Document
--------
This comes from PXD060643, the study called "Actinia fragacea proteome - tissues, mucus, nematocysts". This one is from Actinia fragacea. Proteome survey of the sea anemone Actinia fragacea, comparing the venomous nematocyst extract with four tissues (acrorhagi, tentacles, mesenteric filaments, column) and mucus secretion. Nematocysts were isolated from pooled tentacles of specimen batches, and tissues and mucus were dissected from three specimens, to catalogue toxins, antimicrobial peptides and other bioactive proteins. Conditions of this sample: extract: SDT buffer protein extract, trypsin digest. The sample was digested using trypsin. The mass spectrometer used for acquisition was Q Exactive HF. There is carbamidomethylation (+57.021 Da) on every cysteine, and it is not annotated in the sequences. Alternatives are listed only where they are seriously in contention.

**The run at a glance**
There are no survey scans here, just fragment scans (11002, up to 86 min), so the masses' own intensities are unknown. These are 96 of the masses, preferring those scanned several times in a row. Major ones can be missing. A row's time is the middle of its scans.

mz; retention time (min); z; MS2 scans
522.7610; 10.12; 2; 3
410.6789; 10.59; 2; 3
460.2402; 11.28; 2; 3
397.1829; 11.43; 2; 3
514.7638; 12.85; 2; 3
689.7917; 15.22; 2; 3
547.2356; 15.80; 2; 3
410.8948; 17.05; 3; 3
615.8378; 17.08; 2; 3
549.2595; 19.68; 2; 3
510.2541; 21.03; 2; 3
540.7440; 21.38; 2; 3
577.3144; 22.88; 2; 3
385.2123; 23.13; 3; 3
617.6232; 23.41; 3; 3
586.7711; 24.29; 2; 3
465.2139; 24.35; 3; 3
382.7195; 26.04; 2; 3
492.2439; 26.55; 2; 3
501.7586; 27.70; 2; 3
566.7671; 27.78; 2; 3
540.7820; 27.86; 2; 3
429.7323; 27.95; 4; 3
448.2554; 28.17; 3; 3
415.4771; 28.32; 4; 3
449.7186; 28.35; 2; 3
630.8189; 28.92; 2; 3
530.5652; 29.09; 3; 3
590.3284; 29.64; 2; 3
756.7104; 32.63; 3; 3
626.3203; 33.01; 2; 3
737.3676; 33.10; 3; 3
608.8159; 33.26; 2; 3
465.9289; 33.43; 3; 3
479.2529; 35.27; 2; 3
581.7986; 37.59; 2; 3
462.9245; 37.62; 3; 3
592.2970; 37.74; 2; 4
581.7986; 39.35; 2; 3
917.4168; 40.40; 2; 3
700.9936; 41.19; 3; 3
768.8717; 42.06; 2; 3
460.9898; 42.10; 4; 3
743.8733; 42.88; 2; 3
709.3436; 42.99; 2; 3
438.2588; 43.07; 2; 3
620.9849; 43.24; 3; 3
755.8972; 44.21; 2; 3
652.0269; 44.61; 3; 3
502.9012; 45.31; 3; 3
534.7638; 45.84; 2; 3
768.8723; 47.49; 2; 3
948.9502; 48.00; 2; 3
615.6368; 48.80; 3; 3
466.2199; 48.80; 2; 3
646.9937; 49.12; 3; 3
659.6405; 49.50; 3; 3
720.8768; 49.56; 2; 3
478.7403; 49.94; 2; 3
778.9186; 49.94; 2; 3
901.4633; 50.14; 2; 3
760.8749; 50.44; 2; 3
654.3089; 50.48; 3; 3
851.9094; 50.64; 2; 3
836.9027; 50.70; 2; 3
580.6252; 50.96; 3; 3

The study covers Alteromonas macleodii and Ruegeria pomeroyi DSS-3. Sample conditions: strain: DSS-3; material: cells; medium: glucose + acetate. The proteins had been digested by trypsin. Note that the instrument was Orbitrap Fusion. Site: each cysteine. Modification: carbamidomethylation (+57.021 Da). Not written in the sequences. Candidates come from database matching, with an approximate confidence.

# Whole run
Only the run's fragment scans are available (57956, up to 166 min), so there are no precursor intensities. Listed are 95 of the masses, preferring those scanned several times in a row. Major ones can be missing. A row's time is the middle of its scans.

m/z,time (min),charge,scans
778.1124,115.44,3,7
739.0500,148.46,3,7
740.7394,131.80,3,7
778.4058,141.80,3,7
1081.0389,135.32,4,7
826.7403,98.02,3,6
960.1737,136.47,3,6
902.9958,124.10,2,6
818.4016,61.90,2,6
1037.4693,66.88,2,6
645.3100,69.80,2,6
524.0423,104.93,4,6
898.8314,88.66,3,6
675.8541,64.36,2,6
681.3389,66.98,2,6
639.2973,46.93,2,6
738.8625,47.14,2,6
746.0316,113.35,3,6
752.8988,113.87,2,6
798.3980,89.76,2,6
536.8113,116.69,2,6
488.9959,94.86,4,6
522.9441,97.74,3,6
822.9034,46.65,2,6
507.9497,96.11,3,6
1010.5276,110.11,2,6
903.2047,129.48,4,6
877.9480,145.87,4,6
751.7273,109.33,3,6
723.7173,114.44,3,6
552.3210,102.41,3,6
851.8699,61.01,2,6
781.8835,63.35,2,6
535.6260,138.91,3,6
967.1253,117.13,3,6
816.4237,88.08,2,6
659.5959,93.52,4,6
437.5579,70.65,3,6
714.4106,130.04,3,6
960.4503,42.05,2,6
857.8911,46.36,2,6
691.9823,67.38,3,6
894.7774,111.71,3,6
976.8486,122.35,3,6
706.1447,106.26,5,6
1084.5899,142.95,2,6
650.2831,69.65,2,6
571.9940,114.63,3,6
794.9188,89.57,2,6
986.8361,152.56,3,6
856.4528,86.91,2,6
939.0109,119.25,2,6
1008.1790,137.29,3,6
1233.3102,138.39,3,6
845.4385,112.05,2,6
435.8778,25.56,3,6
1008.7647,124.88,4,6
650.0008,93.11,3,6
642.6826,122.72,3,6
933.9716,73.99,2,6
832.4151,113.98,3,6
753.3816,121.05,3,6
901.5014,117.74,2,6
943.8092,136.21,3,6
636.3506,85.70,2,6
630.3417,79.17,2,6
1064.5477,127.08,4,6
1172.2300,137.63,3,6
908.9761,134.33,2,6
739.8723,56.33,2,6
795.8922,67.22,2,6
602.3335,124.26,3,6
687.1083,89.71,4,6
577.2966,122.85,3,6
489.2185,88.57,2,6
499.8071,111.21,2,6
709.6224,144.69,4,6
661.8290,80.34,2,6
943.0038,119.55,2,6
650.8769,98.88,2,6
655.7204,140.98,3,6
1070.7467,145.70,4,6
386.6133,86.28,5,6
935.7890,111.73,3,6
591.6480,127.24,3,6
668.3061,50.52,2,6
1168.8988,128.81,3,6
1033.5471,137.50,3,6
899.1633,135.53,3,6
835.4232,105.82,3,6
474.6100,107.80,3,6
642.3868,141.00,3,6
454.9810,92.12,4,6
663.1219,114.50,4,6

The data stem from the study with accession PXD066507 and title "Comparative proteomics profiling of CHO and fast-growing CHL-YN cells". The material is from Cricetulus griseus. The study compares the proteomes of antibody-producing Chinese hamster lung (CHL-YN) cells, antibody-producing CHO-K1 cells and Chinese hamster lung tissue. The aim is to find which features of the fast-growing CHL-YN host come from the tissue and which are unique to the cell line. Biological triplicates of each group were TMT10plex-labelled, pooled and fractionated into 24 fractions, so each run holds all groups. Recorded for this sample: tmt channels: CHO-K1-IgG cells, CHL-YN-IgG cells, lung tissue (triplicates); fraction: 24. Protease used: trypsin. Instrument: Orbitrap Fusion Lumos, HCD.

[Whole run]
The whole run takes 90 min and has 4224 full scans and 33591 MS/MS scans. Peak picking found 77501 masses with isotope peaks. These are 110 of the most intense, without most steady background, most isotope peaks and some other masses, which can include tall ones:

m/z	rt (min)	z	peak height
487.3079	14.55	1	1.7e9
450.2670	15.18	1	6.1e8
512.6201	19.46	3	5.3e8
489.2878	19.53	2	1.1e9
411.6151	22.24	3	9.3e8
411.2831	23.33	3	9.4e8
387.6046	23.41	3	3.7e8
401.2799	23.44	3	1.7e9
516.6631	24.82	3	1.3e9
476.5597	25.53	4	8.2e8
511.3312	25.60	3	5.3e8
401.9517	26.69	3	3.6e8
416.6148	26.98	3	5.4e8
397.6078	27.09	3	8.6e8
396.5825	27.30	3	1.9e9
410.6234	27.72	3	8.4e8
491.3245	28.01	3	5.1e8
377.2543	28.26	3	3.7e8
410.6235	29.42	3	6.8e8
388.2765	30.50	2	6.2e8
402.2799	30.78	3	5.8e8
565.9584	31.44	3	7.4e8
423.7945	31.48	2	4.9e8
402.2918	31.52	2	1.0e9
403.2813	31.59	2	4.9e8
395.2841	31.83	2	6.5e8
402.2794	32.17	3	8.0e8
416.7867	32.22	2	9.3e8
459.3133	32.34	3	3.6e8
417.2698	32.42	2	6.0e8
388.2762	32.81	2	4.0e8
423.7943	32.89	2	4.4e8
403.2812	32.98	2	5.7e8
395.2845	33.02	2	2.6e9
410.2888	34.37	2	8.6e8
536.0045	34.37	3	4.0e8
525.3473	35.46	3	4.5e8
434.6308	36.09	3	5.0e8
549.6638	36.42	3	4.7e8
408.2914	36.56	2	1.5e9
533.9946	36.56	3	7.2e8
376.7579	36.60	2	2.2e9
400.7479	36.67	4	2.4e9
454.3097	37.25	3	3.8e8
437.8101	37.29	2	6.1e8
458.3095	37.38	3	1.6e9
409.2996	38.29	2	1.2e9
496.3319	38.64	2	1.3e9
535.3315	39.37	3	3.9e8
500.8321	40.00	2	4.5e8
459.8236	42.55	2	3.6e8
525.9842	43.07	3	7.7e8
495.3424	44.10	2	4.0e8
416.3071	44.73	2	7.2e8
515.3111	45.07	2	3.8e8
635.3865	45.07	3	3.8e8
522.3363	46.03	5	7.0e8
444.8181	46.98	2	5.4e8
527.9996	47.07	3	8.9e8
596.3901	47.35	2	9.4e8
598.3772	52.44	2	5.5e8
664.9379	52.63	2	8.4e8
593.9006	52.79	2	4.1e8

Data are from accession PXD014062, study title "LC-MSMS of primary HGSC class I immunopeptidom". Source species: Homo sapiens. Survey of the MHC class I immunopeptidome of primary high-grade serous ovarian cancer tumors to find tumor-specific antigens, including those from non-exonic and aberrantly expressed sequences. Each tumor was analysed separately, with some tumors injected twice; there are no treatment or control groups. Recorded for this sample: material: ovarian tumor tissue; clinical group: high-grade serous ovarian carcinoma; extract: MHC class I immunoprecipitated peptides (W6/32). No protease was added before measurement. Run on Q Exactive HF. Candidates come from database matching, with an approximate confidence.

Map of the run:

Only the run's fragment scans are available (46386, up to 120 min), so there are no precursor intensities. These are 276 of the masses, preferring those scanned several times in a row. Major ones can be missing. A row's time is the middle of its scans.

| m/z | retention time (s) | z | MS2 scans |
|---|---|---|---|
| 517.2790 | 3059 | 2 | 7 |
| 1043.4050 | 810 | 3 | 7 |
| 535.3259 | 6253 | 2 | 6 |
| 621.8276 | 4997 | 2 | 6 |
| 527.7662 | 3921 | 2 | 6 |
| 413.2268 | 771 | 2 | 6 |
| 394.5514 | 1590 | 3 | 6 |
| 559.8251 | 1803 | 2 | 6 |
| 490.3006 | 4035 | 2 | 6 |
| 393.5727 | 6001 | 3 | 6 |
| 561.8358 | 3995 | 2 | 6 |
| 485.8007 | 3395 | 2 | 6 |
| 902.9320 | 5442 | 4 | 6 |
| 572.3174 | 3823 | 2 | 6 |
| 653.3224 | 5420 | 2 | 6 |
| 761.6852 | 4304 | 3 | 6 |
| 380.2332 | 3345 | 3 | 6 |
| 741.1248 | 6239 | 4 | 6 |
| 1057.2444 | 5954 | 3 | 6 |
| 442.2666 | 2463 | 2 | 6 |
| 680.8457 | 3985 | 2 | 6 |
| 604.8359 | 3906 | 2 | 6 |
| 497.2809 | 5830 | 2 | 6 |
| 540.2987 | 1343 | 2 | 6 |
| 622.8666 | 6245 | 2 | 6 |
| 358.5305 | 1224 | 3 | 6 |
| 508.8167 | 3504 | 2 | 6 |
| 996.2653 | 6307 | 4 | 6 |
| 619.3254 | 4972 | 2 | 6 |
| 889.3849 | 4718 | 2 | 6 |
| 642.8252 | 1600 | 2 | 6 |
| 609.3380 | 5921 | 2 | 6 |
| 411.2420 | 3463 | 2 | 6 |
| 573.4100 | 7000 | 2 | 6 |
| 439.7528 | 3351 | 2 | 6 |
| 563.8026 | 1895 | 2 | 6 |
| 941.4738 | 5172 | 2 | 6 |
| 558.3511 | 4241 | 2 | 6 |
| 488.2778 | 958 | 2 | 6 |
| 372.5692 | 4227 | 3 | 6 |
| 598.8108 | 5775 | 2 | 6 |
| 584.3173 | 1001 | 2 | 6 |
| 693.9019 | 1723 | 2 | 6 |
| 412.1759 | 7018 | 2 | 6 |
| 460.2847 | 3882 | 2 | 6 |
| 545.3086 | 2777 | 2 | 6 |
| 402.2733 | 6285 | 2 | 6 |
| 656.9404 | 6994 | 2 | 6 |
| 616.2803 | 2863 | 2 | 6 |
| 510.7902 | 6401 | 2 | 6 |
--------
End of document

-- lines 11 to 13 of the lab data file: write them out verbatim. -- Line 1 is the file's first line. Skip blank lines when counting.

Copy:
547.2356; 15.80; 2; 3
410.8948; 17.05; 3; 3
615.8378; 17.08; 2; 3